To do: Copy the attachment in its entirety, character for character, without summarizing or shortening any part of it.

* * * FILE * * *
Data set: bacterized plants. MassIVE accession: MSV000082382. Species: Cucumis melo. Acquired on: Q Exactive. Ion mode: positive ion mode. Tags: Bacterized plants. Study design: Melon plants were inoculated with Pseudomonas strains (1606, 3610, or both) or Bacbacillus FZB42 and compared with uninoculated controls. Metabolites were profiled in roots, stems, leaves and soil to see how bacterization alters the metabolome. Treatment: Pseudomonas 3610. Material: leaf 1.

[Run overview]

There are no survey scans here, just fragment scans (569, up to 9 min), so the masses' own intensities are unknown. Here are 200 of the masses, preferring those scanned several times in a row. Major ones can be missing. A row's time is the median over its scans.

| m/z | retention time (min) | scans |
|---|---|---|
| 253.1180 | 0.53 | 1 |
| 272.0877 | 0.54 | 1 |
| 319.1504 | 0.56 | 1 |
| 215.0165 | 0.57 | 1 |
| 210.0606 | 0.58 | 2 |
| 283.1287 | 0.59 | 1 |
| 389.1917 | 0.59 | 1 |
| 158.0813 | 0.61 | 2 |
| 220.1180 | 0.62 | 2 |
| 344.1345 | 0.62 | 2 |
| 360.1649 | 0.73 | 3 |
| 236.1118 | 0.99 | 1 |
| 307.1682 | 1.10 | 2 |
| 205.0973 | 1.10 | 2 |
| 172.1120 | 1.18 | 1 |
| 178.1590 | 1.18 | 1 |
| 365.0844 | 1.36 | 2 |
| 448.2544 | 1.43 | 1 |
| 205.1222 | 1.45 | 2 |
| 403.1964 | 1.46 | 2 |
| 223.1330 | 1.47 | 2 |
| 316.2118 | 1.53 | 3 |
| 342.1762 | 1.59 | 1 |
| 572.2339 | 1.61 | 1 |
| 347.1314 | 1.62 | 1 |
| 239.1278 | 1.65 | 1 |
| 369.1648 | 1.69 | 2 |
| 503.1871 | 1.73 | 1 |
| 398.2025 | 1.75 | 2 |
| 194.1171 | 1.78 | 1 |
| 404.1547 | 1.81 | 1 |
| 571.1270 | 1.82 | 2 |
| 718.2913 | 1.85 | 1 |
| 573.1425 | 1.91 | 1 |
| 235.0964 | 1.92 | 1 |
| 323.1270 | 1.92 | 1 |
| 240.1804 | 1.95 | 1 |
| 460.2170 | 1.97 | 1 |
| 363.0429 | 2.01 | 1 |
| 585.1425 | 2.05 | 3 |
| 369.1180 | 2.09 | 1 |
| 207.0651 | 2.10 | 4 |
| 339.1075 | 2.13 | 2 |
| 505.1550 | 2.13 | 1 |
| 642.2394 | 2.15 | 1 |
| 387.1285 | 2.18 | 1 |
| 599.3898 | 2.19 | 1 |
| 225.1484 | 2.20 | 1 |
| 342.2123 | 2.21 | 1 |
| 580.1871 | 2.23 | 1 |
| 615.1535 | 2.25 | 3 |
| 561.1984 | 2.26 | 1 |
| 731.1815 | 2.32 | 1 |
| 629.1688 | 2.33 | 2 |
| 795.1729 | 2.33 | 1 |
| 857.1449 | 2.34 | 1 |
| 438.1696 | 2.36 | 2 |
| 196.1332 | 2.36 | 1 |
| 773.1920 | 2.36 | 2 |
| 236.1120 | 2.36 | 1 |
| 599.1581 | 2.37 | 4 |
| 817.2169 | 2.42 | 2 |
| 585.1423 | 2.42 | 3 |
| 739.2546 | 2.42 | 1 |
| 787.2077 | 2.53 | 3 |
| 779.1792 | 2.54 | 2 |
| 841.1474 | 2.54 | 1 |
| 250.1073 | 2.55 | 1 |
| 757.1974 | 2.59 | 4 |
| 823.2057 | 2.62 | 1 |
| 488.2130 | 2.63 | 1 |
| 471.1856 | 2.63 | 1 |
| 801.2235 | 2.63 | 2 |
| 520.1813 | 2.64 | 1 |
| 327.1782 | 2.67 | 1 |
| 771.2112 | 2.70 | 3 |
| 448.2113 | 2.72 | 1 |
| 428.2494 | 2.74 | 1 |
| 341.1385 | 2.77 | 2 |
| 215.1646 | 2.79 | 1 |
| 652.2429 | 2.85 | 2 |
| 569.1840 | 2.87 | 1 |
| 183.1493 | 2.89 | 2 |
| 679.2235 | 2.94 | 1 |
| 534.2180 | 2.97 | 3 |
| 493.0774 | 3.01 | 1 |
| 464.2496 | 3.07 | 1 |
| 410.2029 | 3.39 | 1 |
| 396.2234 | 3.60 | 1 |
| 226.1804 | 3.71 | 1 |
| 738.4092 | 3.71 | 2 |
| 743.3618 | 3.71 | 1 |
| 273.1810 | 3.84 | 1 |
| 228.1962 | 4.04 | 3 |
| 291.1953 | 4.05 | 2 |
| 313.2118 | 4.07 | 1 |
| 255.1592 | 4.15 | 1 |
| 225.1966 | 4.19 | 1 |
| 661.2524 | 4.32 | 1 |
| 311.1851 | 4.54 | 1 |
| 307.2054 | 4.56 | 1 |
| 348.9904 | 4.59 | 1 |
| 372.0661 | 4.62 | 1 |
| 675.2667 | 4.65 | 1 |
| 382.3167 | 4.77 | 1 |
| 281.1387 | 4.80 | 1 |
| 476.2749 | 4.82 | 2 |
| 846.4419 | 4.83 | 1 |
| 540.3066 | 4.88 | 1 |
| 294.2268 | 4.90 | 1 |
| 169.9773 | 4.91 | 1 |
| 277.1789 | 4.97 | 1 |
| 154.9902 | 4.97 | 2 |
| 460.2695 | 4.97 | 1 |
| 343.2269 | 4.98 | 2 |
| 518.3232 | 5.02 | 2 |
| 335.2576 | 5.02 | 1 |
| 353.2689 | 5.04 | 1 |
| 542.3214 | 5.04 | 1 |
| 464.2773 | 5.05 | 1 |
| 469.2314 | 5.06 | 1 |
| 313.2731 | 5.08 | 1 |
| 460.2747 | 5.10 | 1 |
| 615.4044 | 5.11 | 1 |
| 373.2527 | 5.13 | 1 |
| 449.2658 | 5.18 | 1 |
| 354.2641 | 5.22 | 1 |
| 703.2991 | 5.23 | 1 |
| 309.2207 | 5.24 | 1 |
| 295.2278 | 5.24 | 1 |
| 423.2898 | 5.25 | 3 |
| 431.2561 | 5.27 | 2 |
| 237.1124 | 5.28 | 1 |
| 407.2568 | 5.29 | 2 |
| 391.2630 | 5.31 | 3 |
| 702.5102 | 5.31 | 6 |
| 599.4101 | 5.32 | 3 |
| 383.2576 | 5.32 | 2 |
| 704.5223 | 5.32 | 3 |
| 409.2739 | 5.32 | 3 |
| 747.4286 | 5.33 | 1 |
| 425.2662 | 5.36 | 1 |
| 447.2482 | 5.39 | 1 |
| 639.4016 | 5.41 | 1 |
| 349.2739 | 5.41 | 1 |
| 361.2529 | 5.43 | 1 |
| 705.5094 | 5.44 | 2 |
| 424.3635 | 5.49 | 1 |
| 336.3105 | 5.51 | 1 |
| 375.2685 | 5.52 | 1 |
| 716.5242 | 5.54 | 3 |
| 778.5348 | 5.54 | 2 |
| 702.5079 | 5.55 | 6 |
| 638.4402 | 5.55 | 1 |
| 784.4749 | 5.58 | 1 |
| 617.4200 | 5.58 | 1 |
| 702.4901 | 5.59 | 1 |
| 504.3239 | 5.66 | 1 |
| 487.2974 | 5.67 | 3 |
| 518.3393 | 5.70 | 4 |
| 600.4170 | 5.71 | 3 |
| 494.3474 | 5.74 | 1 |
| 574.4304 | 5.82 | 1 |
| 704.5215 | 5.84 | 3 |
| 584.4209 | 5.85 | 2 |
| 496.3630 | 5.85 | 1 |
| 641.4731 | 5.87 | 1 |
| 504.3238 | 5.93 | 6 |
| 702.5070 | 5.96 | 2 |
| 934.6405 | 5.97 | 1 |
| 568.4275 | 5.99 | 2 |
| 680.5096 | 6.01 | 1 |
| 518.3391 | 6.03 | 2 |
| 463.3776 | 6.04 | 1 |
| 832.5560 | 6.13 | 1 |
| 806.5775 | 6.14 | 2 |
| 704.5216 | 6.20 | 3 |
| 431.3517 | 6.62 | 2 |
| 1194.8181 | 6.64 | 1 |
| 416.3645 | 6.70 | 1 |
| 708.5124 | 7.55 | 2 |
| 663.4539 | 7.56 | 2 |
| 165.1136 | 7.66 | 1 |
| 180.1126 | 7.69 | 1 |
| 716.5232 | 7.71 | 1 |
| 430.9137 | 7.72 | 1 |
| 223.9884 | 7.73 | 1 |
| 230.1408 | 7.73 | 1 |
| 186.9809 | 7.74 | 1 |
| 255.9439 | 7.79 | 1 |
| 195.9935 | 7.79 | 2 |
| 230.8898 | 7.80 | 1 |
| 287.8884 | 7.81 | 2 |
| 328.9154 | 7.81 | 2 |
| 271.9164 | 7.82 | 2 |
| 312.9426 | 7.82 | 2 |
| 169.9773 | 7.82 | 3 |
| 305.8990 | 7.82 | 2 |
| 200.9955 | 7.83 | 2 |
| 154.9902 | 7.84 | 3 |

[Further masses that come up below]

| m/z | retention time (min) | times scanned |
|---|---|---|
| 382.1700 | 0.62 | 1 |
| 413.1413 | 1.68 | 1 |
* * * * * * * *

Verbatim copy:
Data set: bacterized plants. MassIVE accession: MSV000082382. Species: Cucumis melo. Acquired on: Q Exactive. Ion mode: positive ion mode. Tags: Bacterized plants. Study design: Melon plants were inoculated with Pseudomonas strains (1606, 3610, or both) or Bacbacillus FZB42 and compared with uninoculated controls. Metabolites were profiled in roots, stems, leaves and soil to see how bacterization alters the metabolome. Treatment: Pseudomonas 3610. Material: leaf 1.

[Run overview]

There are no survey scans here, just fragment scans (569, up to 9 min), so the masses' own intensities are unknown. Here are 200 of the masses, preferring those scanned several times in a row. Major ones can be missing. A row's time is the median over its scans.

| m/z | retention time (min) | scans |
|---|---|---|
| 253.1180 | 0.53 | 1 |
| 272.0877 | 0.54 | 1 |
| 319.1504 | 0.56 | 1 |
| 215.0165 | 0.57 | 1 |
| 210.0606 | 0.58 | 2 |
| 283.1287 | 0.59 | 1 |
| 389.1917 | 0.59 | 1 |
| 158.0813 | 0.61 | 2 |
| 220.1180 | 0.62 | 2 |
| 344.1345 | 0.62 | 2 |
| 360.1649 | 0.73 | 3 |
| 236.1118 | 0.99 | 1 |
| 307.1682 | 1.10 | 2 |
| 205.0973 | 1.10 | 2 |
| 172.1120 | 1.18 | 1 |
| 178.1590 | 1.18 | 1 |
| 365.0844 | 1.36 | 2 |
| 448.2544 | 1.43 | 1 |
| 205.1222 | 1.45 | 2 |
| 403.1964 | 1.46 | 2 |
| 223.1330 | 1.47 | 2 |
| 316.2118 | 1.53 | 3 |
| 342.1762 | 1.59 | 1 |
| 572.2339 | 1.61 | 1 |
| 347.1314 | 1.62 | 1 |
| 239.1278 | 1.65 | 1 |
| 369.1648 | 1.69 | 2 |
| 503.1871 | 1.73 | 1 |
| 398.2025 | 1.75 | 2 |
| 194.1171 | 1.78 | 1 |
| 404.1547 | 1.81 | 1 |
| 571.1270 | 1.82 | 2 |
| 718.2913 | 1.85 | 1 |
| 573.1425 | 1.91 | 1 |
| 235.0964 | 1.92 | 1 |
| 323.1270 | 1.92 | 1 |
| 240.1804 | 1.95 | 1 |
| 460.2170 | 1.97 | 1 |
| 363.0429 | 2.01 | 1 |
| 585.1425 | 2.05 | 3 |
| 369.1180 | 2.09 | 1 |
| 207.0651 | 2.10 | 4 |
| 339.1075 | 2.13 | 2 |
| 505.1550 | 2.13 | 1 |
| 642.2394 | 2.15 | 1 |
| 387.1285 | 2.18 | 1 |
| 599.3898 | 2.19 | 1 |
| 225.1484 | 2.20 | 1 |
| 342.2123 | 2.21 | 1 |
| 580.1871 | 2.23 | 1 |
| 615.1535 | 2.25 | 3 |
| 561.1984 | 2.26 | 1 |
| 731.1815 | 2.32 | 1 |
| 629.1688 | 2.33 | 2 |
| 795.1729 | 2.33 | 1 |
| 857.1449 | 2.34 | 1 |
| 438.1696 | 2.36 | 2 |
| 196.1332 | 2.36 | 1 |
| 773.1920 | 2.36 | 2 |
| 236.1120 | 2.36 | 1 |
| 599.1581 | 2.37 | 4 |
| 817.2169 | 2.42 | 2 |
| 585.1423 | 2.42 | 3 |
| 739.2546 | 2.42 | 1 |
| 787.2077 | 2.53 | 3 |
| 779.1792 | 2.54 | 2 |
| 841.1474 | 2.54 | 1 |
| 250.1073 | 2.55 | 1 |
| 757.1974 | 2.59 | 4 |
| 823.2057 | 2.62 | 1 |
| 488.2130 | 2.63 | 1 |
| 471.1856 | 2.63 | 1 |
| 801.2235 | 2.63 | 2 |
| 520.1813 | 2.64 | 1 |
| 327.1782 | 2.67 | 1 |
| 771.2112 | 2.70 | 3 |
| 448.2113 | 2.72 | 1 |
| 428.2494 | 2.74 | 1 |
| 341.1385 | 2.77 | 2 |
| 215.1646 | 2.79 | 1 |
| 652.2429 | 2.85 | 2 |
| 569.1840 | 2.87 | 1 |
| 183.1493 | 2.89 | 2 |
| 679.2235 | 2.94 | 1 |
| 534.2180 | 2.97 | 3 |
| 493.0774 | 3.01 | 1 |
| 464.2496 | 3.07 | 1 |
| 410.2029 | 3.39 | 1 |
| 396.2234 | 3.60 | 1 |
| 226.1804 | 3.71 | 1 |
| 738.4092 | 3.71 | 2 |
| 743.3618 | 3.71 | 1 |
| 273.1810 | 3.84 | 1 |
| 228.1962 | 4.04 | 3 |
| 291.1953 | 4.05 | 2 |
| 313.2118 | 4.07 | 1 |
| 255.1592 | 4.15 | 1 |
| 225.1966 | 4.19 | 1 |
| 661.2524 | 4.32 | 1 |
| 311.1851 | 4.54 | 1 |
| 307.2054 | 4.56 | 1 |
| 348.9904 | 4.59 | 1 |
| 372.0661 | 4.62 | 1 |
| 675.2667 | 4.65 | 1 |
| 382.3167 | 4.77 | 1 |
| 281.1387 | 4.80 | 1 |
| 476.2749 | 4.82 | 2 |
| 846.4419 | 4.83 | 1 |
| 540.3066 | 4.88 | 1 |
| 294.2268 | 4.90 | 1 |
| 169.9773 | 4.91 | 1 |
| 277.1789 | 4.97 | 1 |
| 154.9902 | 4.97 | 2 |
| 460.2695 | 4.97 | 1 |
| 343.2269 | 4.98 | 2 |
| 518.3232 | 5.02 | 2 |
| 335.2576 | 5.02 | 1 |
| 353.2689 | 5.04 | 1 |
| 542.3214 | 5.04 | 1 |
| 464.2773 | 5.05 | 1 |
| 469.2314 | 5.06 | 1 |
| 313.2731 | 5.08 | 1 |
| 460.2747 | 5.10 | 1 |
| 615.4044 | 5.11 | 1 |
| 373.2527 | 5.13 | 1 |
| 449.2658 | 5.18 | 1 |
| 354.2641 | 5.22 | 1 |
| 703.2991 | 5.23 | 1 |
| 309.2207 | 5.24 | 1 |
| 295.2278 | 5.24 | 1 |
| 423.2898 | 5.25 | 3 |
| 431.2561 | 5.27 | 2 |
| 237.1124 | 5.28 | 1 |
| 407.2568 | 5.29 | 2 |
| 391.2630 | 5.31 | 3 |
| 702.5102 | 5.31 | 6 |
| 599.4101 | 5.32 | 3 |
| 383.2576 | 5.32 | 2 |
| 704.5223 | 5.32 | 3 |
| 409.2739 | 5.32 | 3 |
| 747.4286 | 5.33 | 1 |
| 425.2662 | 5.36 | 1 |
| 447.2482 | 5.39 | 1 |
| 639.4016 | 5.41 | 1 |
| 349.2739 | 5.41 | 1 |
| 361.2529 | 5.43 | 1 |
| 705.5094 | 5.44 | 2 |
| 424.3635 | 5.49 | 1 |
| 336.3105 | 5.51 | 1 |
| 375.2685 | 5.52 | 1 |
| 716.5242 | 5.54 | 3 |
| 778.5348 | 5.54 | 2 |
| 702.5079 | 5.55 | 6 |
| 638.4402 | 5.55 | 1 |
| 784.4749 | 5.58 | 1 |
| 617.4200 | 5.58 | 1 |
| 702.4901 | 5.59 | 1 |
| 504.3239 | 5.66 | 1 |
| 487.2974 | 5.67 | 3 |
| 518.3393 | 5.70 | 4 |
| 600.4170 | 5.71 | 3 |
| 494.3474 | 5.74 | 1 |
| 574.4304 | 5.82 | 1 |
| 704.5215 | 5.84 | 3 |
| 584.4209 | 5.85 | 2 |
| 496.3630 | 5.85 | 1 |
| 641.4731 | 5.87 | 1 |
| 504.3238 | 5.93 | 6 |
| 702.5070 | 5.96 | 2 |
| 934.6405 | 5.97 | 1 |
| 568.4275 | 5.99 | 2 |
| 680.5096 | 6.01 | 1 |
| 518.3391 | 6.03 | 2 |
| 463.3776 | 6.04 | 1 |
| 832.5560 | 6.13 | 1 |
| 806.5775 | 6.14 | 2 |
| 704.5216 | 6.20 | 3 |
| 431.3517 | 6.62 | 2 |
| 1194.8181 | 6.64 | 1 |
| 416.3645 | 6.70 | 1 |
| 708.5124 | 7.55 | 2 |
| 663.4539 | 7.56 | 2 |
| 165.1136 | 7.66 | 1 |
| 180.1126 | 7.69 | 1 |
| 716.5232 | 7.71 | 1 |
| 430.9137 | 7.72 | 1 |
| 223.9884 | 7.73 | 1 |
| 230.1408 | 7.73 | 1 |
| 186.9809 | 7.74 | 1 |
| 255.9439 | 7.79 | 1 |
| 195.9935 | 7.79 | 2 |
| 230.8898 | 7.80 | 1 |
| 287.8884 | 7.81 | 2 |
| 328.9154 | 7.81 | 2 |
| 271.9164 | 7.82 | 2 |
| 312.9426 | 7.82 | 2 |
| 169.9773 | 7.82 | 3 |
| 305.8990 | 7.82 | 2 |
| 200.9955 | 7.83 | 2 |
| 154.9902 | 7.84 | 3 |

[Further masses that come up below]

| m/z | retention time (min) | times scanned |
|---|---|---|
| 382.1700 | 0.62 | 1 |
| 413.1413 | 1.68 | 1 |